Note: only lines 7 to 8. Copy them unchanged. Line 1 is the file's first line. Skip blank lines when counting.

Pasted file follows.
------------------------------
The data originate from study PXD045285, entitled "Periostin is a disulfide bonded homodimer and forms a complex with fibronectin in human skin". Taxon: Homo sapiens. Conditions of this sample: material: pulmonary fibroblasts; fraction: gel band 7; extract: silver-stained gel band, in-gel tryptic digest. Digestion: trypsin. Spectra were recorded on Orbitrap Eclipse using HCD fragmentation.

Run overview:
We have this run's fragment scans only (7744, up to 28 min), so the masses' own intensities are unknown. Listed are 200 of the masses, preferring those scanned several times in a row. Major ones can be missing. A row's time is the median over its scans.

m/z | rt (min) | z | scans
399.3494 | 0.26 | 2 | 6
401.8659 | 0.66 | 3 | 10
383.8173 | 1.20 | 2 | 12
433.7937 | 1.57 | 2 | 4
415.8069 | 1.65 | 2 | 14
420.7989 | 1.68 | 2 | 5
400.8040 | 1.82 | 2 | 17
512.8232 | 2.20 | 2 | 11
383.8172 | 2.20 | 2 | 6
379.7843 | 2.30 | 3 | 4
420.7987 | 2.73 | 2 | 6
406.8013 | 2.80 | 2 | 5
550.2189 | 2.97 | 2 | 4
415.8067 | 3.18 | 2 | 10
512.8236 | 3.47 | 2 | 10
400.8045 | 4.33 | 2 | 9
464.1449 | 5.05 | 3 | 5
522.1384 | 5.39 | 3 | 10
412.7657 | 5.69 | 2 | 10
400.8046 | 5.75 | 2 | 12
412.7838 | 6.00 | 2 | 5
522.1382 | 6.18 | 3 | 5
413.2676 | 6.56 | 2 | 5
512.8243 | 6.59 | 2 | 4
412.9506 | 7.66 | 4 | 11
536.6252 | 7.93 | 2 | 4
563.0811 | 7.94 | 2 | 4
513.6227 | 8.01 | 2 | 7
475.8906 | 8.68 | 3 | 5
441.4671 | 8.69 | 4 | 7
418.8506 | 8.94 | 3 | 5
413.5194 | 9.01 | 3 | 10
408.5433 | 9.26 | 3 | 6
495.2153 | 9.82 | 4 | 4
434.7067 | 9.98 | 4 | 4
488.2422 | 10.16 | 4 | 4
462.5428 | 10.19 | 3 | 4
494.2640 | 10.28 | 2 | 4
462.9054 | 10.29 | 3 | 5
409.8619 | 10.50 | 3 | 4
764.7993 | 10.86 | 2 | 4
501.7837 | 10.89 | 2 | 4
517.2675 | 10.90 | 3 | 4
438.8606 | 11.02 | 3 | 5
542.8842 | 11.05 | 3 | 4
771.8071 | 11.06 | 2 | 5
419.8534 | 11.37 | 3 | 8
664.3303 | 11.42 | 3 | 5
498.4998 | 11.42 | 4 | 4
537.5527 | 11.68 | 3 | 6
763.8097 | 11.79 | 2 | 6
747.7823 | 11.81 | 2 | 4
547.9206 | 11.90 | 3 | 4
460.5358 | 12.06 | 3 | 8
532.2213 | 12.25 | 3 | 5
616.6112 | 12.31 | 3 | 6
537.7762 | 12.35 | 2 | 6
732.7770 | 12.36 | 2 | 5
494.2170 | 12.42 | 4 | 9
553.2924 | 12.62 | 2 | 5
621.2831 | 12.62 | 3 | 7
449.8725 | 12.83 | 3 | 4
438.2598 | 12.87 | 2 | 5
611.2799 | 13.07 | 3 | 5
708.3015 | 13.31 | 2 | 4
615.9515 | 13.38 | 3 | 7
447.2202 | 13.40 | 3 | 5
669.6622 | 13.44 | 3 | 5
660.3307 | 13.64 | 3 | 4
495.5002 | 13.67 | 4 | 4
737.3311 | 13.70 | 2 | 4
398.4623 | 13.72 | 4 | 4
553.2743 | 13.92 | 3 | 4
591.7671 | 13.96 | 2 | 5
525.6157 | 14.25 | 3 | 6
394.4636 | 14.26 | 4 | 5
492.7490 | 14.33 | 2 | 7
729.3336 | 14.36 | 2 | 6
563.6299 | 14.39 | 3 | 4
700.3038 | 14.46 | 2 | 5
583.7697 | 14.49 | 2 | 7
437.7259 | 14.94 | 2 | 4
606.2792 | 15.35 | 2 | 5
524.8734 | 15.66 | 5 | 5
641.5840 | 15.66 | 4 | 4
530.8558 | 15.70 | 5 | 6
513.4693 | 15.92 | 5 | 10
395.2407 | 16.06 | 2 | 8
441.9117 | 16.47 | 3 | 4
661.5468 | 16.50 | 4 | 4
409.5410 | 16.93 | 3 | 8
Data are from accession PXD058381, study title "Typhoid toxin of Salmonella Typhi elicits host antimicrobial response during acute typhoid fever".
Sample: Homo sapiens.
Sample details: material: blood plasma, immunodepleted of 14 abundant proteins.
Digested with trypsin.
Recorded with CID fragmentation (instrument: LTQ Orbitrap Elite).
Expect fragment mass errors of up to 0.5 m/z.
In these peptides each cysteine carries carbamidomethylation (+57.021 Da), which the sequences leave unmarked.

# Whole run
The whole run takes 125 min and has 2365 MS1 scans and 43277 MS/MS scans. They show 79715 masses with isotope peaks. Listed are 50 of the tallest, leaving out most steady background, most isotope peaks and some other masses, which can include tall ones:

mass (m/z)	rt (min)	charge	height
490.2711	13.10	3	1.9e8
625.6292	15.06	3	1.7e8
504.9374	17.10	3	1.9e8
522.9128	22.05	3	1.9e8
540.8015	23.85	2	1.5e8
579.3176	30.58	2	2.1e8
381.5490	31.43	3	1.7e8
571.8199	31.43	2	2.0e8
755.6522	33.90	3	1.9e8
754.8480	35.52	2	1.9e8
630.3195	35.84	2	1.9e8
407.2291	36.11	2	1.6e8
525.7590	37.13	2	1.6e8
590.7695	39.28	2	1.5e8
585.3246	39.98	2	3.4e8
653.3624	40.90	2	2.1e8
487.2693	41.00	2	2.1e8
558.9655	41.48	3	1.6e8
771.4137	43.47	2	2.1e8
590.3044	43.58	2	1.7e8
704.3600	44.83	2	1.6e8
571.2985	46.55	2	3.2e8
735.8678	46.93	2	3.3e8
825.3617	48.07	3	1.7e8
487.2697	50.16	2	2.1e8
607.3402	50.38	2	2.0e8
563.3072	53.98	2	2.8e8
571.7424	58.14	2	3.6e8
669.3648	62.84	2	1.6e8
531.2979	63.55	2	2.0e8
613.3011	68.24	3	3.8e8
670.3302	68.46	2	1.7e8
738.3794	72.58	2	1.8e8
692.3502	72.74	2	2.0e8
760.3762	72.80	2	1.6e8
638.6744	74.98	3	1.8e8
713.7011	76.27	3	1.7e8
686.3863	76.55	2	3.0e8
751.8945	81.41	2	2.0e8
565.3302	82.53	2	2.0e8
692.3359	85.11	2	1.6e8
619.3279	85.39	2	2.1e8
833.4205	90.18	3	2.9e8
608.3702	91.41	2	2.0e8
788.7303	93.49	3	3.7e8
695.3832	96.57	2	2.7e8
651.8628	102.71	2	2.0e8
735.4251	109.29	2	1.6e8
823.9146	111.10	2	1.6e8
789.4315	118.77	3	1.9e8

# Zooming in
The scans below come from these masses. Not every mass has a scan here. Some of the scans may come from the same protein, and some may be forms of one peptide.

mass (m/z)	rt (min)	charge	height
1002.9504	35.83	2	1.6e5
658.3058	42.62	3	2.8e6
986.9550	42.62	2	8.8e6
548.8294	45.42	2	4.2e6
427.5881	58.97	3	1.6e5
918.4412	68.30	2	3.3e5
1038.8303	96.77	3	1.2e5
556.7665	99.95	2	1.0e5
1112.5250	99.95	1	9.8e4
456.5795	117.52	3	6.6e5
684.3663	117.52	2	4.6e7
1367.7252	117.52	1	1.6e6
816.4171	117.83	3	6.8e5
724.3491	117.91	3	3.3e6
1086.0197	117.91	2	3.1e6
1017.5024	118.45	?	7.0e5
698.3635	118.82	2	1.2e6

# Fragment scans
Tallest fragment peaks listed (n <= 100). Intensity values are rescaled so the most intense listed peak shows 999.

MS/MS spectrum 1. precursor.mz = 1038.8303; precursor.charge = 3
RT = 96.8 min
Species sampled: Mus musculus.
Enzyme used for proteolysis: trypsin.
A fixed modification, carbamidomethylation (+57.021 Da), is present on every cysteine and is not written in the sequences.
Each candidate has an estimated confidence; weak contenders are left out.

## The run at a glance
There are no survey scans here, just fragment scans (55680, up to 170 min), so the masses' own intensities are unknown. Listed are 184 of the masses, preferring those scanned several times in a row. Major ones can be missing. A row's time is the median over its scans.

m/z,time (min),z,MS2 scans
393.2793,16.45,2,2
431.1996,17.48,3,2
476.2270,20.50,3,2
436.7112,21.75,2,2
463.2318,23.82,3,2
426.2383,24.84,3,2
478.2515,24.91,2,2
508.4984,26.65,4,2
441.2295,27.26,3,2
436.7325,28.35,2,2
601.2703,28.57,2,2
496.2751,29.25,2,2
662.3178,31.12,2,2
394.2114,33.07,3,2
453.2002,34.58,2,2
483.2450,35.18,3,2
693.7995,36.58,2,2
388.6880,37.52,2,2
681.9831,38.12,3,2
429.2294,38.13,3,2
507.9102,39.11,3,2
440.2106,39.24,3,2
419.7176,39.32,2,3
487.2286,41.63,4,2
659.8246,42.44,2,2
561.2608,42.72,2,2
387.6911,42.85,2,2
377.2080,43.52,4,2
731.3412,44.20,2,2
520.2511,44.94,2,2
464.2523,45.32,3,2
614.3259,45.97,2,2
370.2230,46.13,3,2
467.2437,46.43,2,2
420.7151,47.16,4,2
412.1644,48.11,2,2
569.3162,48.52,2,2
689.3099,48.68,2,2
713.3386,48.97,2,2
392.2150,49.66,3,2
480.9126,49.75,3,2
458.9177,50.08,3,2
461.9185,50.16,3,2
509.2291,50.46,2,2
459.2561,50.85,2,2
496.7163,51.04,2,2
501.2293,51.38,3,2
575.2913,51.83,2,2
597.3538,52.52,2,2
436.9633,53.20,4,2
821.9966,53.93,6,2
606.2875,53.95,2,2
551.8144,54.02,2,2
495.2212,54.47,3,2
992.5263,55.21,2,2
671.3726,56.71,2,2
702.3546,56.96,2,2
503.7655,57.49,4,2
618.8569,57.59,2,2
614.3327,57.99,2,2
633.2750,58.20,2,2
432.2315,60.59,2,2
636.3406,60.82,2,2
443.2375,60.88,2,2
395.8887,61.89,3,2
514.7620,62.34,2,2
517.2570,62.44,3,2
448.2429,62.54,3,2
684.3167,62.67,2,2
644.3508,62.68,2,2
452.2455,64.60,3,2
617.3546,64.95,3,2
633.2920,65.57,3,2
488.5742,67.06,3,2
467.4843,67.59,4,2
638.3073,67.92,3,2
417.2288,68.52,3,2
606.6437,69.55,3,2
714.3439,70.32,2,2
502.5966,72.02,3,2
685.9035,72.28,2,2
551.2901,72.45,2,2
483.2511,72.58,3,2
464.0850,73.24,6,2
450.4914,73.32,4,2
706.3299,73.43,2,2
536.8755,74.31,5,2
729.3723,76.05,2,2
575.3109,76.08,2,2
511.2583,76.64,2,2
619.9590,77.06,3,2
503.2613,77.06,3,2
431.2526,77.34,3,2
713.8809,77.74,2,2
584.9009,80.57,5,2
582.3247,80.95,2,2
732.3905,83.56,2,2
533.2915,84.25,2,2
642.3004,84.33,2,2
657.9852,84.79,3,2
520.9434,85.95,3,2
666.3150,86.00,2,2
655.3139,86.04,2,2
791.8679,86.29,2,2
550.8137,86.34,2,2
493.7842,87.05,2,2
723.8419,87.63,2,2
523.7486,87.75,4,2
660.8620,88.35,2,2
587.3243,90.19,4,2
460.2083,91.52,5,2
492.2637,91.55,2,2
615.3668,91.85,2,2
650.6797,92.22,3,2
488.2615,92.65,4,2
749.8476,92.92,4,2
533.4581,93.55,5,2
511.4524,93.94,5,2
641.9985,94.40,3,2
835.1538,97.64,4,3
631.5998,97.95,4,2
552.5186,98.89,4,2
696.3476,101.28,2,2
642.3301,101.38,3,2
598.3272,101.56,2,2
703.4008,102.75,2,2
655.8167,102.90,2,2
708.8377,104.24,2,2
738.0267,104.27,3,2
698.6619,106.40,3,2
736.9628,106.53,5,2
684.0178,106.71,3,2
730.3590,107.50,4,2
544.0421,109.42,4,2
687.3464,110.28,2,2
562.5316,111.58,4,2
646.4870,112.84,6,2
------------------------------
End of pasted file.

383.8173 | 1.20 | 2 | 12
433.7937 | 1.57 | 2 | 4